There has been a 90 percent increase in the number of homes in the Mid Ulster area officially designated at risk from a lethal gas that seeps out of the ground causing more than 1,000 deaths a year.
The Mid Ulster Council has advised homeowners to take precautions to protect themselves from radon, a naturally occurring radioactive gas present throughout the Earth’s crust. Radon has been called the “worst environmental pollutant”.
“Local residents can check whether their homes are in an affected area by accessing the radon web site: www.ukradon.org”, said a spokesperson.
“The map identifies those areas which are more likely to have high radon levels and where householders or landlords are advised to test for radon. While not all homes in an affected area will be at a level which requires attention, the best advice is to arrange to have a test which will then show if action needs to be taken to reduce levels of radon.”
The warning came after the Northern Ireland Environment Agency published a new map for radon gas exposure in Northern Ireland, which has increased the total number of homes deemed to be at-risk.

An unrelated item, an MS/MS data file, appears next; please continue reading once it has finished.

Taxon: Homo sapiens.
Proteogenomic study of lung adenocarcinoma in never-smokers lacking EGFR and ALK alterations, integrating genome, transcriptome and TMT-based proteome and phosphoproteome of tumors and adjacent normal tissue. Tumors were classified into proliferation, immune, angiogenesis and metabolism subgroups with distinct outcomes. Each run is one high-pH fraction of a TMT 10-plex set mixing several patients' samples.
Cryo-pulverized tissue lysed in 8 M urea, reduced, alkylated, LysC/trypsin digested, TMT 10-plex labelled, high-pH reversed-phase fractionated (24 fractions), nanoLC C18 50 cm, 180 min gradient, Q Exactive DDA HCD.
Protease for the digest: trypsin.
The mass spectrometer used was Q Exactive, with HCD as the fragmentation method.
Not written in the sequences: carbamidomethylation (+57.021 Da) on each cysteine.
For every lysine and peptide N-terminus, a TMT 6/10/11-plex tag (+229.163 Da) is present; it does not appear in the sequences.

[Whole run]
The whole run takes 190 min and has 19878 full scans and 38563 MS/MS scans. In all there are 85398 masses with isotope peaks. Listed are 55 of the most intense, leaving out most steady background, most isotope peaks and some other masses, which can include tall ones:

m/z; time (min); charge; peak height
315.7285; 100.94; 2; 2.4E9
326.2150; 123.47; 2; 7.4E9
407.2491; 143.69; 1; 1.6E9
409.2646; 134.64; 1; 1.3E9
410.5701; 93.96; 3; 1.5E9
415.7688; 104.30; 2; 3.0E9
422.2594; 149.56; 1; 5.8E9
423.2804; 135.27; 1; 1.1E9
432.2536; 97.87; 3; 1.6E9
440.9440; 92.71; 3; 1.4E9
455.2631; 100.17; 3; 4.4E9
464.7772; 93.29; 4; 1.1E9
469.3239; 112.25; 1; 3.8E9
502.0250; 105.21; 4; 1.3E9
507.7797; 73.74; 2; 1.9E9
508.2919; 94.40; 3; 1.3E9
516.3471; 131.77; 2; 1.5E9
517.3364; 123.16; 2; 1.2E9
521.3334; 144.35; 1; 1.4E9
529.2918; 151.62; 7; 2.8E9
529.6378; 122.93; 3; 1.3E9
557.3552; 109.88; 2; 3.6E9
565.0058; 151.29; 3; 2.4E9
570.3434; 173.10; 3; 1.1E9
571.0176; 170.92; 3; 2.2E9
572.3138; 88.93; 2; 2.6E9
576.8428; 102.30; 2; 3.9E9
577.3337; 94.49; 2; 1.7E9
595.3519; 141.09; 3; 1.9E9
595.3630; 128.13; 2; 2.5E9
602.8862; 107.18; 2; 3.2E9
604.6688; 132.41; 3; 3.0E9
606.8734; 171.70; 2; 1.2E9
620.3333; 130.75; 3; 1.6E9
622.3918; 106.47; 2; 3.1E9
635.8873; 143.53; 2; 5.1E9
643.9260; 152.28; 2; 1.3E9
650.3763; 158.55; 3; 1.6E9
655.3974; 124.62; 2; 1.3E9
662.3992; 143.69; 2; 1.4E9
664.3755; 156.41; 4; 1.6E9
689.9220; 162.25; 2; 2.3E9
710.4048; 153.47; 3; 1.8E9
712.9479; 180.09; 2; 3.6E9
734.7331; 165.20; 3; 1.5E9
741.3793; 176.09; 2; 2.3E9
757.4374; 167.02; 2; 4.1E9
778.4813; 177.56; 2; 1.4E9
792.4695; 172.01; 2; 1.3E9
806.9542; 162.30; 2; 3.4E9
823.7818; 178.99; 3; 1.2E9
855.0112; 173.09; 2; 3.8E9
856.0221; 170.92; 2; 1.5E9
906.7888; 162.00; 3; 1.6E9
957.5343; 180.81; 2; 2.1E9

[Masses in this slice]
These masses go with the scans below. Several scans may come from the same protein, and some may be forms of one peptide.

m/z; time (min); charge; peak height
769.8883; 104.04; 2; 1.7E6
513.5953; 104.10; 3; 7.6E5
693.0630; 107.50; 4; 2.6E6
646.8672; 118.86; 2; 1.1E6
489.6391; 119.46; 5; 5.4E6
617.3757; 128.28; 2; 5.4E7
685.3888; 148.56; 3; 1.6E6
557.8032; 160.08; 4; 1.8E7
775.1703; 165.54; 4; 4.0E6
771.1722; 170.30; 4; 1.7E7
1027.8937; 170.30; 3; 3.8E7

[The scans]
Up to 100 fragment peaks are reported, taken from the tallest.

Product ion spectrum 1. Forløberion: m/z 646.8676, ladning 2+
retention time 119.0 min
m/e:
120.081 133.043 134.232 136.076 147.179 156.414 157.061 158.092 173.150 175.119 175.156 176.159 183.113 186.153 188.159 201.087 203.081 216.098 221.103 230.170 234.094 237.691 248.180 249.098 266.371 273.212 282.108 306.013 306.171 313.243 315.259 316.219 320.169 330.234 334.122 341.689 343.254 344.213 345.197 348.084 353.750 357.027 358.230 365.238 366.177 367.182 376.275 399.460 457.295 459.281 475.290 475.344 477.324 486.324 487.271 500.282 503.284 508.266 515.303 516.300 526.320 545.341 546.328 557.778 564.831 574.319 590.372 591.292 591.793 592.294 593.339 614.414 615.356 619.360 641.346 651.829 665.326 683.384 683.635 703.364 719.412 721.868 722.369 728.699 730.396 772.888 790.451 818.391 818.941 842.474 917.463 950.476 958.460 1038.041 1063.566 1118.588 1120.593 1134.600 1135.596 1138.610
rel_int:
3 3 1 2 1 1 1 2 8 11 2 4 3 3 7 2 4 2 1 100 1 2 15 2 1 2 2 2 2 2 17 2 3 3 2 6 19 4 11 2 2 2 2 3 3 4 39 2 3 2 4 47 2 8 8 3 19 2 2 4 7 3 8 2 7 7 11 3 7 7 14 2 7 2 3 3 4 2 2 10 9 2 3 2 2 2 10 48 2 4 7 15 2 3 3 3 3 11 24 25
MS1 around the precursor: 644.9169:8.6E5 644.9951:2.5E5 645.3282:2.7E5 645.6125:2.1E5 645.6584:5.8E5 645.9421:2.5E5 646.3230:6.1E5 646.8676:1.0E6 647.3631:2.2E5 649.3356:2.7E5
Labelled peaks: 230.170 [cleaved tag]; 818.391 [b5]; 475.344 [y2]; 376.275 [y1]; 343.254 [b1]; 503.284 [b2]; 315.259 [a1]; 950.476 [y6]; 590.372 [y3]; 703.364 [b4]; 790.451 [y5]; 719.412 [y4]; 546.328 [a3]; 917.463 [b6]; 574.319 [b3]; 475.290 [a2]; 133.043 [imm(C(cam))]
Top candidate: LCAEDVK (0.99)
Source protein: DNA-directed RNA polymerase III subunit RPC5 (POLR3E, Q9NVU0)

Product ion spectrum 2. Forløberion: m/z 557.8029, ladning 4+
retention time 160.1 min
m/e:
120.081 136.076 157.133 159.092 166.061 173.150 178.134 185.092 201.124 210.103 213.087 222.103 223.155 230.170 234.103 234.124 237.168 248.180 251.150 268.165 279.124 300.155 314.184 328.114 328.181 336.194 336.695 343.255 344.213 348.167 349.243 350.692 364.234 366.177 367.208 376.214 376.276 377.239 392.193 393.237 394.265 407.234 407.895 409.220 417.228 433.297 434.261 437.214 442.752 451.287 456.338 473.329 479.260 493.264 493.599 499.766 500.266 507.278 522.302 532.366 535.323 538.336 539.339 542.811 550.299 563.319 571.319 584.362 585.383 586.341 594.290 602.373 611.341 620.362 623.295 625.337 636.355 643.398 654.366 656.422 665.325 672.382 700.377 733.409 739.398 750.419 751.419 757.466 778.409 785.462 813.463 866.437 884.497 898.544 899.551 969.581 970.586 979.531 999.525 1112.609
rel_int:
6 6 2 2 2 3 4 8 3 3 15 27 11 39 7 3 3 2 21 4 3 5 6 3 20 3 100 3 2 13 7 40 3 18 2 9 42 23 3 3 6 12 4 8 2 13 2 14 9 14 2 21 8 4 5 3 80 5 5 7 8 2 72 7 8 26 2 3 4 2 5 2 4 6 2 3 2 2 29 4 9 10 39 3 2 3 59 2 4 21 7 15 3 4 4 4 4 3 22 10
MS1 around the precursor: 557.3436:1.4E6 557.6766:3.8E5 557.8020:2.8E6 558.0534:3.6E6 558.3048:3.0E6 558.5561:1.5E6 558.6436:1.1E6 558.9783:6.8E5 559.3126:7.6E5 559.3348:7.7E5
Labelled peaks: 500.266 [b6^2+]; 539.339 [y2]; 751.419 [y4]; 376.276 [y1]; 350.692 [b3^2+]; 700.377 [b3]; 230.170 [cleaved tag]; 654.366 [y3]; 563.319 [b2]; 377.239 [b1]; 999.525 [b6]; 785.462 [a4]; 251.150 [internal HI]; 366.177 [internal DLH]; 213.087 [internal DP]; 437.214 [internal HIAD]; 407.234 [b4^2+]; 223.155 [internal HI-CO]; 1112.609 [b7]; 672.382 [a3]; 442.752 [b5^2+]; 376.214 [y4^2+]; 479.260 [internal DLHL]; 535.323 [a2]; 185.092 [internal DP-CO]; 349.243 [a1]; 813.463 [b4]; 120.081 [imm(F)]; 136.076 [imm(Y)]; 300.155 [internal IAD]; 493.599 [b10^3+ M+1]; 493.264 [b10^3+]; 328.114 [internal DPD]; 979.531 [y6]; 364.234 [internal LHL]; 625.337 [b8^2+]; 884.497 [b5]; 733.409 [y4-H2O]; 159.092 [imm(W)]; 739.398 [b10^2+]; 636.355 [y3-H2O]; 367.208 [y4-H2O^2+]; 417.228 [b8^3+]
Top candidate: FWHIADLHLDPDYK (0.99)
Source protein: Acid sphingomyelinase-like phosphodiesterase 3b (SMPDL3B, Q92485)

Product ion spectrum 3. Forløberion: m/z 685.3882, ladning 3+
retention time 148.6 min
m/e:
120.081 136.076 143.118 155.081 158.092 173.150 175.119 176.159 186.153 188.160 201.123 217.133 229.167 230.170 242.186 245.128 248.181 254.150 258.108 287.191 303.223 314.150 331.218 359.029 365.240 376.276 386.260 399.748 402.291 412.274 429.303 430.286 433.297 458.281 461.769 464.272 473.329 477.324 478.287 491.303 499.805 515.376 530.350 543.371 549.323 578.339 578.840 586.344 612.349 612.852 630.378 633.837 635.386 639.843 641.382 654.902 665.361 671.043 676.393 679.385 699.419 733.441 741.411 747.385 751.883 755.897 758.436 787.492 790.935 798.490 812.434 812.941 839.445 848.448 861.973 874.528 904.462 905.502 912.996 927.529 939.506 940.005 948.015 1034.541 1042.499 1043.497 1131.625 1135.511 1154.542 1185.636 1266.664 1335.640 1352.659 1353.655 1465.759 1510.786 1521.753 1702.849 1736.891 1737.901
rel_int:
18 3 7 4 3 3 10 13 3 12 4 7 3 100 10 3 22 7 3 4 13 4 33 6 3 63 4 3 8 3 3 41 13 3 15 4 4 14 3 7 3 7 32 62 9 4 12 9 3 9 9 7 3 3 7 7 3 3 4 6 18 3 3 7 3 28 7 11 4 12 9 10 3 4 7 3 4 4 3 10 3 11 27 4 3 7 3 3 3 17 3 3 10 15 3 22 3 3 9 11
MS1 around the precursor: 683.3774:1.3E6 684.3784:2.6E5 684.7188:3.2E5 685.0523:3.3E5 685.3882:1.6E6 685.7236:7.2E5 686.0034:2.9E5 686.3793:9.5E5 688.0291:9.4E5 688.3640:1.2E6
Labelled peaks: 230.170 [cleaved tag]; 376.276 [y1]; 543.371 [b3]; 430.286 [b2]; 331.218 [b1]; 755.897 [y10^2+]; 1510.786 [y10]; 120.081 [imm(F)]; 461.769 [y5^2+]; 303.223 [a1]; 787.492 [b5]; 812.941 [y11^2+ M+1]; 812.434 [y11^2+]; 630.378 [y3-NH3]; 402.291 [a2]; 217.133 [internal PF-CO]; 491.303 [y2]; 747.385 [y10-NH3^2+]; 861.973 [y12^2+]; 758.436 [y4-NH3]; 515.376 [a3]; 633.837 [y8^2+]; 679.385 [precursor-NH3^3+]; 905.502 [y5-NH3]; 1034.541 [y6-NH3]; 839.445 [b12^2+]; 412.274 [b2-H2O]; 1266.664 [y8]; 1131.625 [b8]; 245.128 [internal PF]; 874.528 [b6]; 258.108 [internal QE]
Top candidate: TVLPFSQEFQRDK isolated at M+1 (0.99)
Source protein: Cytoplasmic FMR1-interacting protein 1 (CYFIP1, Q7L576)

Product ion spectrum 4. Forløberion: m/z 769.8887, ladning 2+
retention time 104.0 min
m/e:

The investigation shows that radon is at particularly high levels around Ballygawley, Pomeroy, Cappagh and Cookstown. In fact, the Mid-Ulster Council area has recorded an increase from 10,000 to 19,000 affected homes, while the figure has risen from 12,000 to 21,000 in Omagh and Fermanagh.
A spokesperson for Public Health England’s Centre for Radiation, Chemical and Environmental Hazards said: “We estimate some 155,000 homes, about 1 in 5 in Northern Ireland, are now in ‘Affected Areas’: these are places where some householders are exposed to radon at a level where we recommend protective action.
“This is an increase on the last estimate we made of the total number of Northern Ireland homes at risk. Of course few will have radon at a level that requires attention, but there will be some.”
Research over the last 20 years has shown that there is no safe level of radon.
It exposes children in affected homes to higher levels of radiation than workers at the Sellafield nuclear re-processing plant.
Scientists point out that if it were blue it would be the subject of widespread alarm but because it is odourless and colourless it is ignored.
Every building contains a certain amount of radon gas but the levels are usually quite low.